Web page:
Airmic’s guide to warranties in insurance policies is its latest initiative to boost buyers’ confidence that big claims will be paid. The document, produced with the assistance of law firm Herbert Smith Freehills, provides an explanation of how warranties work and includes two sample clauses that may modify the effect of a breach of warranty.
Warranties in insurance terms impose obligations on policyholders. Cover can be voided if those conditions are not met even if the lapse in compliance has been remedied and is otherwise irrelevant to the claim. The Law Commission is recommending reform to the rules around warranties, but any change is unlikely to become law for some years.
The guide advises Airmic members to:
consider whether their insurance policies contain any warranties;
attempt to remove all such warranties from their insurance policies;
consider whether the effect of a breach of any warranties which cannot be removed is mitigated by existing policy terms; and
consider amending their insurance policies by endorsement.
This follows two other claims initiatives from Airmic. In June the association published a guide into the related question of Basis clauses. These can have the effect of removing cover where the buyer has made an error when applying for insurance even where the inaccuracy is trivial and inadvertent and would have had no impact on the underwriting decision. A recent Appeal Court decision in Genesis Housing vs Liberty syndicates found in favour of the insurers who had turned down a claim.
Last year, meanwhile, Airmic produced a guide on another contentious aspect of the claims process, where insurers can void policies on grounds of non-disclosure of material information even where it was never requested by the underwriter.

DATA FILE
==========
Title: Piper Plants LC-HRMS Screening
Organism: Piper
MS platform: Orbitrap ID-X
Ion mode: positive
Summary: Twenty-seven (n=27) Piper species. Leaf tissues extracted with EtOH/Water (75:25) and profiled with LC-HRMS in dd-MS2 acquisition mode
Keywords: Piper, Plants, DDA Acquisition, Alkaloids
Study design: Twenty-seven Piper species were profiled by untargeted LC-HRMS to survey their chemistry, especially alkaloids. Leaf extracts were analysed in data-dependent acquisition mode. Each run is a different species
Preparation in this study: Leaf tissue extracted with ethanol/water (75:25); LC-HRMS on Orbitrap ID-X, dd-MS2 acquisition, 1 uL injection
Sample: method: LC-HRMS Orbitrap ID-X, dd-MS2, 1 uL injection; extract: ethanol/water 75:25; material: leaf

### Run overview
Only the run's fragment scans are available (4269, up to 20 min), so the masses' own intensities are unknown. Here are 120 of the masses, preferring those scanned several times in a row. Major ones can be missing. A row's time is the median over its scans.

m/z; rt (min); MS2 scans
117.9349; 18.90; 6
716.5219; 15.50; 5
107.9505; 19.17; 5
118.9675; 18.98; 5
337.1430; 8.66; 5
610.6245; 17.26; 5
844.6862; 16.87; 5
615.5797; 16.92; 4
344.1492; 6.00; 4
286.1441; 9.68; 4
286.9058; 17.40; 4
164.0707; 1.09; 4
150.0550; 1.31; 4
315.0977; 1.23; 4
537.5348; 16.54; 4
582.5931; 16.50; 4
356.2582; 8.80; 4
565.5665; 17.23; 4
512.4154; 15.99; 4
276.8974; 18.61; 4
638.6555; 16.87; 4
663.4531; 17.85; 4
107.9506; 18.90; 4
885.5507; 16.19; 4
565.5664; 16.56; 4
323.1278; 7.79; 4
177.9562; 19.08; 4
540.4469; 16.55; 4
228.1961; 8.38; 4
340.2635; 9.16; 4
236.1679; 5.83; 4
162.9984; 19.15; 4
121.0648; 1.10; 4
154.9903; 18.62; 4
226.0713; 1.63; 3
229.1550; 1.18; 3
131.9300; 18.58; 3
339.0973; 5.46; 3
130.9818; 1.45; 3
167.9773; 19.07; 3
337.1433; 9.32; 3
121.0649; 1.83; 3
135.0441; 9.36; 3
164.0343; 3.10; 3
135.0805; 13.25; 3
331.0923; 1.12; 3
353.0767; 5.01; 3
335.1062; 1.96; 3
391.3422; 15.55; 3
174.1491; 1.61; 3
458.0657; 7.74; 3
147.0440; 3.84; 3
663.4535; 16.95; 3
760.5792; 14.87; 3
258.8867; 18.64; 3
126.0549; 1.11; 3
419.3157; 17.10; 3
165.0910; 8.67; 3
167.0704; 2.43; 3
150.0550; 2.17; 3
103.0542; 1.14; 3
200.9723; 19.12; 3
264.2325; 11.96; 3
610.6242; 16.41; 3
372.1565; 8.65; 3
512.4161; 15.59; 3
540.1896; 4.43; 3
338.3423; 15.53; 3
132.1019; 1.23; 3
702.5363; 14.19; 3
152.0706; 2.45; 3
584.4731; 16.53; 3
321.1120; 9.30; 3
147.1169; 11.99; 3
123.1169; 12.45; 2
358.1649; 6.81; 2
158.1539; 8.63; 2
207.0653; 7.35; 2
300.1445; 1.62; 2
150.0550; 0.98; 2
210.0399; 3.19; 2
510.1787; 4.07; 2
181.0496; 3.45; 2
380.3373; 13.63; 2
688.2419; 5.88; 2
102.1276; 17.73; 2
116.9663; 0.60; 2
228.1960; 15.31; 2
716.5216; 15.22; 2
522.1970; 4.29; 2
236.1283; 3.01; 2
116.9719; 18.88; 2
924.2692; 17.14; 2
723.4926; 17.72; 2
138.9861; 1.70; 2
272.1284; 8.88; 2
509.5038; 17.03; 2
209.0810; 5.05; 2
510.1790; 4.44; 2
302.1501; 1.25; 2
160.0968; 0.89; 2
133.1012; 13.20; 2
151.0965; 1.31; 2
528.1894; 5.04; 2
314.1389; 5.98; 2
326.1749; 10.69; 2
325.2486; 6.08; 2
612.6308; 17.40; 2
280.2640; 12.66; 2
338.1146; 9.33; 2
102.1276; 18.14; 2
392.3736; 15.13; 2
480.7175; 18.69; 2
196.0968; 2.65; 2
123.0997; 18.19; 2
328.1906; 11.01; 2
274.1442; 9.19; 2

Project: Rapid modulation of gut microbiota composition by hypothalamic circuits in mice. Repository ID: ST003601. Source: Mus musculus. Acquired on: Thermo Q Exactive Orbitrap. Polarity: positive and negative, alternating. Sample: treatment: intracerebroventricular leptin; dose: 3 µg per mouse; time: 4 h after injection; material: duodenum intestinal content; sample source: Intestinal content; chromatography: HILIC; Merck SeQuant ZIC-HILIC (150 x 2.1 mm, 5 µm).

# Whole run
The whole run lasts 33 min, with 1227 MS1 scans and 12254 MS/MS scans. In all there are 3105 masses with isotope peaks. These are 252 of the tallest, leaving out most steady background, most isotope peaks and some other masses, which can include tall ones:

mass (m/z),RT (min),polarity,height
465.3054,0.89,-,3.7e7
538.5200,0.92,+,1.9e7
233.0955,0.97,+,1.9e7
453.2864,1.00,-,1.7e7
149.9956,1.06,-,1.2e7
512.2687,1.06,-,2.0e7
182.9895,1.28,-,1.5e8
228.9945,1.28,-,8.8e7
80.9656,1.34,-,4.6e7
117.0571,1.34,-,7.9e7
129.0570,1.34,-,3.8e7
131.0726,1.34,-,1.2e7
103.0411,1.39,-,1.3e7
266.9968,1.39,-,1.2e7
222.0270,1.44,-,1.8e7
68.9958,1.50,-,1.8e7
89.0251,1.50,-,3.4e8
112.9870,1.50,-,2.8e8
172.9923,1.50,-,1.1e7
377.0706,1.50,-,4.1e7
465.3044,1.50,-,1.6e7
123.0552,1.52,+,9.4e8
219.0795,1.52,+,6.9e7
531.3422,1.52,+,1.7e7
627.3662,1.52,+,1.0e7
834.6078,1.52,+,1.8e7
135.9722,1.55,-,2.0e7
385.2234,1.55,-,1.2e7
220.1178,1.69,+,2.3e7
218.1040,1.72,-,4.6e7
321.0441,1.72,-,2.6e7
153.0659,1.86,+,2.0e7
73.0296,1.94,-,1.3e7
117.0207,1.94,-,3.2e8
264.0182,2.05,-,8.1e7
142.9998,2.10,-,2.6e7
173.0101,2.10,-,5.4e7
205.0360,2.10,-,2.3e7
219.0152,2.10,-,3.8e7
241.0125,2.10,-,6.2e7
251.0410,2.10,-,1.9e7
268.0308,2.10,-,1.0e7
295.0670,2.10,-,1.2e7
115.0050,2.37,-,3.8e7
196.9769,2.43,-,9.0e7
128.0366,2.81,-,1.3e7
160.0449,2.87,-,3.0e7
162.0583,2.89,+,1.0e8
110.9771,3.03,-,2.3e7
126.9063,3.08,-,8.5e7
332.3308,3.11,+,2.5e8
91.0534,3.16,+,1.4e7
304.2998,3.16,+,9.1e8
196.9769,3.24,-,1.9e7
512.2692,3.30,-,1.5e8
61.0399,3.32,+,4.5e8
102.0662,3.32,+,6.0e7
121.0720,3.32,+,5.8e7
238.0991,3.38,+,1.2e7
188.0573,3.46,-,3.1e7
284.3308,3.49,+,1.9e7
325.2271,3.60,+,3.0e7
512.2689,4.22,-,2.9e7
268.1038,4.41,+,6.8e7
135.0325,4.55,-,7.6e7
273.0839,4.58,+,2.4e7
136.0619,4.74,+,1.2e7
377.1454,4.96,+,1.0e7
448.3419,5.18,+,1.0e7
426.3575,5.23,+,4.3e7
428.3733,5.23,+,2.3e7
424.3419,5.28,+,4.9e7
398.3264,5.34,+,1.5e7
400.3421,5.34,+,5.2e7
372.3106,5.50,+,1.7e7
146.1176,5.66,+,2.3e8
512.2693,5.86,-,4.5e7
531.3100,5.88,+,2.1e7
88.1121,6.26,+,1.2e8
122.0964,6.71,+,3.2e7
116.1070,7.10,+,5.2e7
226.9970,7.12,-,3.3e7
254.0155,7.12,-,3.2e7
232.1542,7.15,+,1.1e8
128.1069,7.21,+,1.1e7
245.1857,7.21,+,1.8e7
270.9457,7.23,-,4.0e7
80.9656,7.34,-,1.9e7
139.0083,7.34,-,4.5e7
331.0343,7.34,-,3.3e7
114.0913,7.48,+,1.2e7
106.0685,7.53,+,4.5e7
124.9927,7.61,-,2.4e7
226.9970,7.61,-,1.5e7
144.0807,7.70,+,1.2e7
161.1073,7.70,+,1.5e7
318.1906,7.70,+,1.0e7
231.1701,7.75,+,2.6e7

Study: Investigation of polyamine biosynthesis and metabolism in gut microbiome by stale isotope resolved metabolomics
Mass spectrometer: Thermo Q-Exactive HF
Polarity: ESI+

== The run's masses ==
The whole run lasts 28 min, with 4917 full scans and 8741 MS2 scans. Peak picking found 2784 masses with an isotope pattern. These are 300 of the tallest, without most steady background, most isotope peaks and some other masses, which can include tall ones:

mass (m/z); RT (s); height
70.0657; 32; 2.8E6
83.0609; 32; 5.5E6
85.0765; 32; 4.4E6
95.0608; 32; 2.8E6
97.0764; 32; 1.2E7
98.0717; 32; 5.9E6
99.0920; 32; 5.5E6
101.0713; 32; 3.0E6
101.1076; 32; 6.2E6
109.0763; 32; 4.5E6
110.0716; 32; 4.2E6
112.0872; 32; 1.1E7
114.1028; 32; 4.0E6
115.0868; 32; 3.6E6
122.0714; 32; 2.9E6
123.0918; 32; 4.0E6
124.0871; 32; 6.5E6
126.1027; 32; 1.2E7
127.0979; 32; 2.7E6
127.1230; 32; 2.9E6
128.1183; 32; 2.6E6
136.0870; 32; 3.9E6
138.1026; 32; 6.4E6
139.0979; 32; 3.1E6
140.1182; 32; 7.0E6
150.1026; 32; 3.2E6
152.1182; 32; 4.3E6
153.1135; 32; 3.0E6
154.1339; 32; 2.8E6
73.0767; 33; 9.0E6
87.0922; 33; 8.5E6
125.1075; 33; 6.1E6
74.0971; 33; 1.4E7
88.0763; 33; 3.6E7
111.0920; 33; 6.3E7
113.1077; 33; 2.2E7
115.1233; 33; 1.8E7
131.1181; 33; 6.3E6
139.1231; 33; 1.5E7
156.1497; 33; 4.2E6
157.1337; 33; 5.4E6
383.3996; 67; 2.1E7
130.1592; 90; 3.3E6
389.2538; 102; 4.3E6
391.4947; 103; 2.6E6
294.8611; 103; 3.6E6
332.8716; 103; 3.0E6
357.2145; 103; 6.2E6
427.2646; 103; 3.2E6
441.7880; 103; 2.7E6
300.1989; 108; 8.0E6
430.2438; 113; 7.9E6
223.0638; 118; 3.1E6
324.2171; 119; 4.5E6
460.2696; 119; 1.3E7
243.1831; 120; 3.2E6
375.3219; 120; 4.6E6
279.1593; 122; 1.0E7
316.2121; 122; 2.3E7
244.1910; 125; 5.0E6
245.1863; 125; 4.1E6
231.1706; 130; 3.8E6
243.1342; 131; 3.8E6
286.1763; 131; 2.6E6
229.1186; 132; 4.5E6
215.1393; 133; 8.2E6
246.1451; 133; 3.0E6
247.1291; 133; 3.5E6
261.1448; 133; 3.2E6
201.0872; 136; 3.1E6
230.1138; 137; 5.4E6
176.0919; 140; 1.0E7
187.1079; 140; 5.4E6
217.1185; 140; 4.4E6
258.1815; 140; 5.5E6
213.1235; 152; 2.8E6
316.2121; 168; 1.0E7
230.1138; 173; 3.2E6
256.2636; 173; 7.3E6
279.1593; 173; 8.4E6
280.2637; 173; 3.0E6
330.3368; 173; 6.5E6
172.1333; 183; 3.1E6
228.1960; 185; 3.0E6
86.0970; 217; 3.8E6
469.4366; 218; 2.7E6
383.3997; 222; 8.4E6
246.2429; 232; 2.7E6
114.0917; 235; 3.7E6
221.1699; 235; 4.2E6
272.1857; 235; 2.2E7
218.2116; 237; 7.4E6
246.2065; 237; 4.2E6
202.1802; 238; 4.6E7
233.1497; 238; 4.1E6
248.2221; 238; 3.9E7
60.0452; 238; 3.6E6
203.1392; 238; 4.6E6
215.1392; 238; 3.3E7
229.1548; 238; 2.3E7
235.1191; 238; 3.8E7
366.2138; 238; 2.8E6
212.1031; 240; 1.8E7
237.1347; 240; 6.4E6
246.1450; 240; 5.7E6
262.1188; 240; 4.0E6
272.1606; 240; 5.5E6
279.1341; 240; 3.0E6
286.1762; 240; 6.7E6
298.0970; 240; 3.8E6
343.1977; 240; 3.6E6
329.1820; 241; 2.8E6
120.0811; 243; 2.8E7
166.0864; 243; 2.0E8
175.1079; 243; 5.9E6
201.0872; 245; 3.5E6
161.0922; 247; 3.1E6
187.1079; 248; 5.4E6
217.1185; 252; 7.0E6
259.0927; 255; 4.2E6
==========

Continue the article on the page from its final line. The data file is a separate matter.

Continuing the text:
As with warranties, the Law Commission is proposing legal changes on both these issues but the association feels that something needs to be done urgently in the meantime. This latest guide means that Airmic has covered three important areas where it feels claims may be turned down unfairly, providing sample clauses to negate their impact. Herbert Smith Freehills has been involved in all three projects.
“The UK has the most draconian commercial insurance laws of any major economy, and they are weighted against the buyer, reducing the confidence they would otherwise have in the market. Our job is to help our members achieve a maximum level of claims certainty and to support the Law Commission in their efforts to secure badly needed change,” said Airmic CEO John Hurrell.
Two sample clauses on warranties that appear in the guide are shown below.
ANNEX A – Sample endorsement removing all warranties
The Insurer agrees, with effect from inception, that no term in this contract shall take effect as a warranty such as to discharge automatically the Insurer from any liability upon its breach.
ANNEX B – Sample endorsement rendering warranties suspensory
The Insurer agrees that where there has been a breach of a term in the contract, which would result in the Insurer being automatically discharged from any liability, such a breach shall result in any liability of the Insurer under the policy being suspended only from the date and time at which the breach occurred, and up until the date and time at which the breach is remedied.
Please note that using these sample clauses is not recommended either by Airmic or Herbert Smith Freehills in the absence of proper consideration of the policy wording as a whole with a policyholders' broker and/or legal advisor.
“Our job is to help our members achieve a maximum level of claims certainty and to support the Law Commission in their efforts to secure badly needed change” – John Hurrell